Poetry Through Emotions

From a therapeutic platform, to a hobby and a career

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While many young adults are still trying to figure out their career path, wiggling their way past daily obstacles that they face at the office, Charissa Ong decided that nothing should be in her way when it comes to achieving her dreams.

Charissa, who is 25 years old, is a self-published book author of two books that is filled with original poems written by her. She is also the owner of Penwings Publishing, an independent publishing house.

A young lady who hails from Kuala Lumpur, Charissa had always enjoyed the magical effect of rhymes. Her first book titled Midnight Monologues contained poems written from her heart, a product of her painful journey from a heartbreak. Charissa chose to pen her emotions as she found it therapeutic. Soon, she started sharing her work on social media and it gained positive reactions.

Although netizens around the world felt a connection with Charissa’s work, book publishers on the other hand were not too positive. Confident and determined, she then decided to use up her entire savings to publish her own book and start a publishing house.

From publishing to designing, writing and promoting her book, Charissa is truly a Jill of all traits and her hard work most certainly paid off as Midnight Monologues was awarded MPH’s Best Book of 2016.

This year, Charissa successfully launched her second book, Daylight Dialogues, with fresh content as she challenges her writing. Readers will be entertained with anagrams, poems that you can read from top to bottom, two-sided poetry and diminishing poetry style.

Filled with poems and short stories, Charissa’s writings are easily relatable as she writes from real life events. We had the opportunity to speak to Charissa to find out more about her journey and her dreams as a poet and writer.

1Twenty80: What inspired you to start writing poems?

Charissa Ong: I’ve always liked nursery rhymes and myths with fantastical songs which rhyme. Disney was and is a big influence in my life. It has a magical, mysterious, playful ring to it.

1Twenty80: How did it lead to publishing your own book?

Charissa: The book was a result of my readers and friends asking me to publish. Thank goodness for social media! It was never in my original plan to publish though.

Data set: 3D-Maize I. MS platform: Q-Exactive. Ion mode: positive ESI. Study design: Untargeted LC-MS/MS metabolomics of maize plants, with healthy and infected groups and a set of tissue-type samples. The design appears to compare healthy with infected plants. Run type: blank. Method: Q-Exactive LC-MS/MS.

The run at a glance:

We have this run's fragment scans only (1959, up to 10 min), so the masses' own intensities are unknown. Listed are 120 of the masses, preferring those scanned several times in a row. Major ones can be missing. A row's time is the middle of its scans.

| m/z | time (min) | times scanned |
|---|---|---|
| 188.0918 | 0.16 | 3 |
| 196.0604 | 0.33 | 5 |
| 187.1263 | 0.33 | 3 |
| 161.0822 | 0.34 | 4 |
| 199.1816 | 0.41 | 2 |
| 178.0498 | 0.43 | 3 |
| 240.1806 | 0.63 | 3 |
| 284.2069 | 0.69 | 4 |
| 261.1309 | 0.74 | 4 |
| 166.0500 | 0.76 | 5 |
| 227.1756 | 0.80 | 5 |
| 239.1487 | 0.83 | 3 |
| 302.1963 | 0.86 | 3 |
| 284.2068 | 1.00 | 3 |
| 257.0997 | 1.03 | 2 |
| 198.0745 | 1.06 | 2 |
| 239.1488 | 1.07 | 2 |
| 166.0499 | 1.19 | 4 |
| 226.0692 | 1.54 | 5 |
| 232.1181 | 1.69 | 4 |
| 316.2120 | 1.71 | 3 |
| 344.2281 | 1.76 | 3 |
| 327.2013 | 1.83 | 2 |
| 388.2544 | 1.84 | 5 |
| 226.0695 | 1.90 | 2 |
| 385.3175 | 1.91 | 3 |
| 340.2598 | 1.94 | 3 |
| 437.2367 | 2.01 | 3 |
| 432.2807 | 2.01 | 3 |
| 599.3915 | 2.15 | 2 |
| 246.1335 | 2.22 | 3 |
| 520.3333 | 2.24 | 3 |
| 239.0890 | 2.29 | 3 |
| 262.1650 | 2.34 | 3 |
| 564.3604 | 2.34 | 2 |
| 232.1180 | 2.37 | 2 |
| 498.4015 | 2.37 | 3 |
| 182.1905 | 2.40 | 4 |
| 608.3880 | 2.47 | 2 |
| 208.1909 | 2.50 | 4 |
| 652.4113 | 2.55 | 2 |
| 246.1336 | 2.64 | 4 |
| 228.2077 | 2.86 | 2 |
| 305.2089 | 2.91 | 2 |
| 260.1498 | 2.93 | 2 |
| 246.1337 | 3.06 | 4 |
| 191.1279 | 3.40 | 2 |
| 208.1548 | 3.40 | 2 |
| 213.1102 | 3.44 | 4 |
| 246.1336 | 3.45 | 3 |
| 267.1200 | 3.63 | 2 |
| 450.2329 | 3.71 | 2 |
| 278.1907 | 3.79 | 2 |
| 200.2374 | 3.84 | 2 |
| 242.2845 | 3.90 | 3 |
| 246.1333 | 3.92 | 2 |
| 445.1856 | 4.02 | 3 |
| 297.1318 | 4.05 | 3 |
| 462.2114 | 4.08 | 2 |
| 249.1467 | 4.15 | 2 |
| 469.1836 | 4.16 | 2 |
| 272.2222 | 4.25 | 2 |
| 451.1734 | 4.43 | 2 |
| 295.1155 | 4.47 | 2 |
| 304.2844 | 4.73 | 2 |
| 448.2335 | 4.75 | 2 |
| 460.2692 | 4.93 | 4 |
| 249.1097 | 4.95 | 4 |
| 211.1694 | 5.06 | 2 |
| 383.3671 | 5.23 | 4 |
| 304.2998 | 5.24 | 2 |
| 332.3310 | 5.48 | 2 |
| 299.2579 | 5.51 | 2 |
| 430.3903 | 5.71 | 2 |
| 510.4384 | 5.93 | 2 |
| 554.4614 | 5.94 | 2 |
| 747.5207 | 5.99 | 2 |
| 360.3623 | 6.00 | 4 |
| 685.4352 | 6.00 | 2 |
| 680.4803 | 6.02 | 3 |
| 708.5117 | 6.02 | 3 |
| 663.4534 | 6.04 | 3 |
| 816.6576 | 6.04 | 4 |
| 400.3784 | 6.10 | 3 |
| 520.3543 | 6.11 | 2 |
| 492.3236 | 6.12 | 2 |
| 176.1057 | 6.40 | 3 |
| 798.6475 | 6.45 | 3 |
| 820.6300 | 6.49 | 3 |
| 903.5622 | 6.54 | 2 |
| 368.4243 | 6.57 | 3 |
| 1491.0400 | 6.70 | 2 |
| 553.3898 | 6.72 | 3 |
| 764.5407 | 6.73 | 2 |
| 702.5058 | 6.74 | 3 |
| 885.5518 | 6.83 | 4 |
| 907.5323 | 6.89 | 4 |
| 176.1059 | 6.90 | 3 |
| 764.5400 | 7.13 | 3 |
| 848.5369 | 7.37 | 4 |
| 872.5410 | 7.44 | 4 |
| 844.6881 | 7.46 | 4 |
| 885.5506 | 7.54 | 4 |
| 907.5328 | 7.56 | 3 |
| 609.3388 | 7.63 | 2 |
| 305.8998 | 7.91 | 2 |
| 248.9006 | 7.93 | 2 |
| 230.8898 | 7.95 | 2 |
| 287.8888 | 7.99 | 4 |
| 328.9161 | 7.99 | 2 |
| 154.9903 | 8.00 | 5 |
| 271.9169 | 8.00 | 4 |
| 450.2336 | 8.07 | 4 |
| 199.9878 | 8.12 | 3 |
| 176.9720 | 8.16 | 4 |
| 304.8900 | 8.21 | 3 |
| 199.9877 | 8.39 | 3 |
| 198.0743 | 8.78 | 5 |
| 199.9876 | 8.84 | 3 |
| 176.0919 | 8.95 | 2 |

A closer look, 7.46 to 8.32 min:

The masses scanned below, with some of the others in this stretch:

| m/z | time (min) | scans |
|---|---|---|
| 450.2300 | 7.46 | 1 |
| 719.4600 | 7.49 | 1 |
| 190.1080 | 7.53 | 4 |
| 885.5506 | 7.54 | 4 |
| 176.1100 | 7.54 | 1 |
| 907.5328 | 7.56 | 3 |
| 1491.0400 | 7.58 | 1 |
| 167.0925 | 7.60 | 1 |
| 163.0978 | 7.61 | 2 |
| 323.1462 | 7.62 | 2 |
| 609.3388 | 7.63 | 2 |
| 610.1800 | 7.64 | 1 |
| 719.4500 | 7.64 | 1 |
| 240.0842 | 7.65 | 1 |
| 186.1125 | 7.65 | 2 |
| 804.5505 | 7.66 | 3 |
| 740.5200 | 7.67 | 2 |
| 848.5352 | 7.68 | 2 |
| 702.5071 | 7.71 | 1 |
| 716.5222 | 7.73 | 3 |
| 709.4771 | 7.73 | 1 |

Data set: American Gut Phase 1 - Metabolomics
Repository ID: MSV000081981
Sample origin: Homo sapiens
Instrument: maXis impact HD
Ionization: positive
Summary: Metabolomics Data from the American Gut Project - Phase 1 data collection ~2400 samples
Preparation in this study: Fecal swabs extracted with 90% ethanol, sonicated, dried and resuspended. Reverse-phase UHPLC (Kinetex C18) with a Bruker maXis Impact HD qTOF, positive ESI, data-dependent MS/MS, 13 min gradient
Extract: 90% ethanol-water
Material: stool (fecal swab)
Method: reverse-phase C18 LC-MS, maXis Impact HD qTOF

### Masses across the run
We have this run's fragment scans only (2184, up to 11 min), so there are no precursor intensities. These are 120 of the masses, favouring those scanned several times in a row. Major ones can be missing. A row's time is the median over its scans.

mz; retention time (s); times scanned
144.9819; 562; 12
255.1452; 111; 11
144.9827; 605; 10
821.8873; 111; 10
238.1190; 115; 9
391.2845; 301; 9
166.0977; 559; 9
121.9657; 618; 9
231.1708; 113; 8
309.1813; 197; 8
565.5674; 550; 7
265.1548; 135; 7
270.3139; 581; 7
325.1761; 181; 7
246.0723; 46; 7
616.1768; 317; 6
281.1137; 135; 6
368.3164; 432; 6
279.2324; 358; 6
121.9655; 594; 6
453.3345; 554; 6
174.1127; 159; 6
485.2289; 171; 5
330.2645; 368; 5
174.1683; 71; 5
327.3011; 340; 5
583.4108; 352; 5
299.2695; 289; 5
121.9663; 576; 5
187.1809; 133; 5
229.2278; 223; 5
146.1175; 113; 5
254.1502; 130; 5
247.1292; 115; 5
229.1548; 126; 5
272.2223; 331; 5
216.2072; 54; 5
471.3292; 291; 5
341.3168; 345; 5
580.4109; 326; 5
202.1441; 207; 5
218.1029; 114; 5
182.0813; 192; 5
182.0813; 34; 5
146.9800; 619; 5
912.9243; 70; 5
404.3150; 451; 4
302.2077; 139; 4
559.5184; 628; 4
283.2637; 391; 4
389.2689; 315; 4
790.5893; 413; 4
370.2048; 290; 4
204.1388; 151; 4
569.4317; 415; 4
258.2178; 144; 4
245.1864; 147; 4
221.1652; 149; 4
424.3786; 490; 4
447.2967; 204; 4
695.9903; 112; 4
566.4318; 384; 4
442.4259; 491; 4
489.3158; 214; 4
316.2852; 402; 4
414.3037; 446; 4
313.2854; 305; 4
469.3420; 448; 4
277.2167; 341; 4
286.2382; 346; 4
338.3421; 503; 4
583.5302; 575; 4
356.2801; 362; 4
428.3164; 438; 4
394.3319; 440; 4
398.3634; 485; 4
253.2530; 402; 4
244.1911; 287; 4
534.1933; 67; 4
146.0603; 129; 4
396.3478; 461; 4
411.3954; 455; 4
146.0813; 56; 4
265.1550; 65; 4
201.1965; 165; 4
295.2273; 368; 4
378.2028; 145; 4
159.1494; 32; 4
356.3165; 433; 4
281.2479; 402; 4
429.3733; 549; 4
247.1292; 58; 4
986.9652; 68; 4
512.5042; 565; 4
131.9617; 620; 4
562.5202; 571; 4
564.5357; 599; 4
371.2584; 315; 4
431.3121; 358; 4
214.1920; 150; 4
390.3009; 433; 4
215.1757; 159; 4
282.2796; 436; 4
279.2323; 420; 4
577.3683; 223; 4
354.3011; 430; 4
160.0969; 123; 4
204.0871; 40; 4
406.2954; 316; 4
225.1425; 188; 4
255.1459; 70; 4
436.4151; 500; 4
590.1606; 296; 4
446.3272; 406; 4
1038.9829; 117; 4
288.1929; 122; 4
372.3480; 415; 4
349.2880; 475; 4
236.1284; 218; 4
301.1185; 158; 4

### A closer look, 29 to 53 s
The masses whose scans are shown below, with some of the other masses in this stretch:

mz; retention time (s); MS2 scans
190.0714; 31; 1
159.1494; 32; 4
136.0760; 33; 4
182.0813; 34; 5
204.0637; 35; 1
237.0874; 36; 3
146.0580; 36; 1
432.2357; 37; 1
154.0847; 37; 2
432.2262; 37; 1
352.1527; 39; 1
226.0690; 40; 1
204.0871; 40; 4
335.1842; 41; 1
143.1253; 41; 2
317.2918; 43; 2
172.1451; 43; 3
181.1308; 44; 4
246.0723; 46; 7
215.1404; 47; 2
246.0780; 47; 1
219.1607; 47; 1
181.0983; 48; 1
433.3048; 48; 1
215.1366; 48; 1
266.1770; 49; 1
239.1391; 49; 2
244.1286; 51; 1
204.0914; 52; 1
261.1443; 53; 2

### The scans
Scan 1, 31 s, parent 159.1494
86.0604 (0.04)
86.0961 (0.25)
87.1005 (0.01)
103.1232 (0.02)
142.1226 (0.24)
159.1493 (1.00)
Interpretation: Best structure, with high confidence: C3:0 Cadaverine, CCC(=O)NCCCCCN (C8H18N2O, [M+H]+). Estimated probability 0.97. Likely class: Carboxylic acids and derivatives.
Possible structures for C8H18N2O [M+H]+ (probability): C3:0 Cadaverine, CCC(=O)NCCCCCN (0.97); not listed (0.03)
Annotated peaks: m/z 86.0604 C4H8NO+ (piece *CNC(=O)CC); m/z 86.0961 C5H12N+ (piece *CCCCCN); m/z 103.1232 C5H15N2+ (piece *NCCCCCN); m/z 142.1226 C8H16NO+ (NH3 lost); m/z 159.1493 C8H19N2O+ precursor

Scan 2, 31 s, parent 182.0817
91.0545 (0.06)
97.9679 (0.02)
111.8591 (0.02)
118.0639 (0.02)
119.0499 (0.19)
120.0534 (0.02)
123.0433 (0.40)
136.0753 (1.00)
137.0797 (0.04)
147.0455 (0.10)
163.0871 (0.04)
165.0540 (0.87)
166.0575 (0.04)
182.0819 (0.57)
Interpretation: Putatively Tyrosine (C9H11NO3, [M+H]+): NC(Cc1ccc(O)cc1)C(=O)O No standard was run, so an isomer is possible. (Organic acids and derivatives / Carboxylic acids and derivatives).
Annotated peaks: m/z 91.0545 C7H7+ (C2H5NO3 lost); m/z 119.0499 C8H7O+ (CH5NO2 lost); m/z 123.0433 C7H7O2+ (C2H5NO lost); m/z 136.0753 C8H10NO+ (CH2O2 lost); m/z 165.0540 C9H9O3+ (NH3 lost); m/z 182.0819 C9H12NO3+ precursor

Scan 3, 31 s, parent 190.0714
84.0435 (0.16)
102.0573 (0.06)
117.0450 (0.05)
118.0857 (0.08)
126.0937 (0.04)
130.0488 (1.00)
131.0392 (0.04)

1Twenty80: At what age did you publish your first book?

Charissa: At 23 years old! I did it in 2016. I’m a 1992 baby. I’ve always had this thought that people publish only when they reach a ripe old age of like forty, fifty or when they reach retirement.

1Twenty80: With your work, how do you hope to inspire others?

Charissa: It’s really great to hear that my work is capable of inspiring others. I want people to think laterally, to put themselves in the shoes of others and practise deep empathy. I want them to unlearn and relearn what they already know, humble themselves and try to understand different perspectives. A more well-read society is a tolerant one.

1Twenty80: Could you share with us some of your future plans as a writer?

Charissa: My dream is to be a best-selling author at Barnes and Noble. I want to write storyboards for narrative PlayStation 4 games, write songs for artists and screenplays for movies. I just want to write and see my work take different forms. Books and social media are the first forms. As a publisher, I want to publish talented, hardworking writers all over the world, starting with my own country Malaysia (Although I’ve already published Timothy Joshua from Singapore last year, ‘Questions to our Answers’ which is in market now too).

1Twenty80: What inspires you when writing?

Charissa: Anything really, like stories around me, personal experiences, movies, songs and books. I do read a lot, about a book a week of different genres.

1Twenty80: How do you make time for writing? Do you have a specific time of the day to write?

Charissa: Yeah, it’s difficult. But I write after work, on the train, and on the weekends and holidays. I usually keep keywords and ideas in my Keep app and come back to it later when I have the time. It’s all about time management. I plan my months, weeks, days and hours.

1Twenty80: What is your advice to Malaysian writers?

Charissa: Write because you love it. I know its cliché, but if you write for the public, make sure you do proper market research. Know your audience and become your audience. Insult your work, fix it, then insult it again. But if you write for yourself for fun, it’s fine too! There are no rules when you are just writing for yourself.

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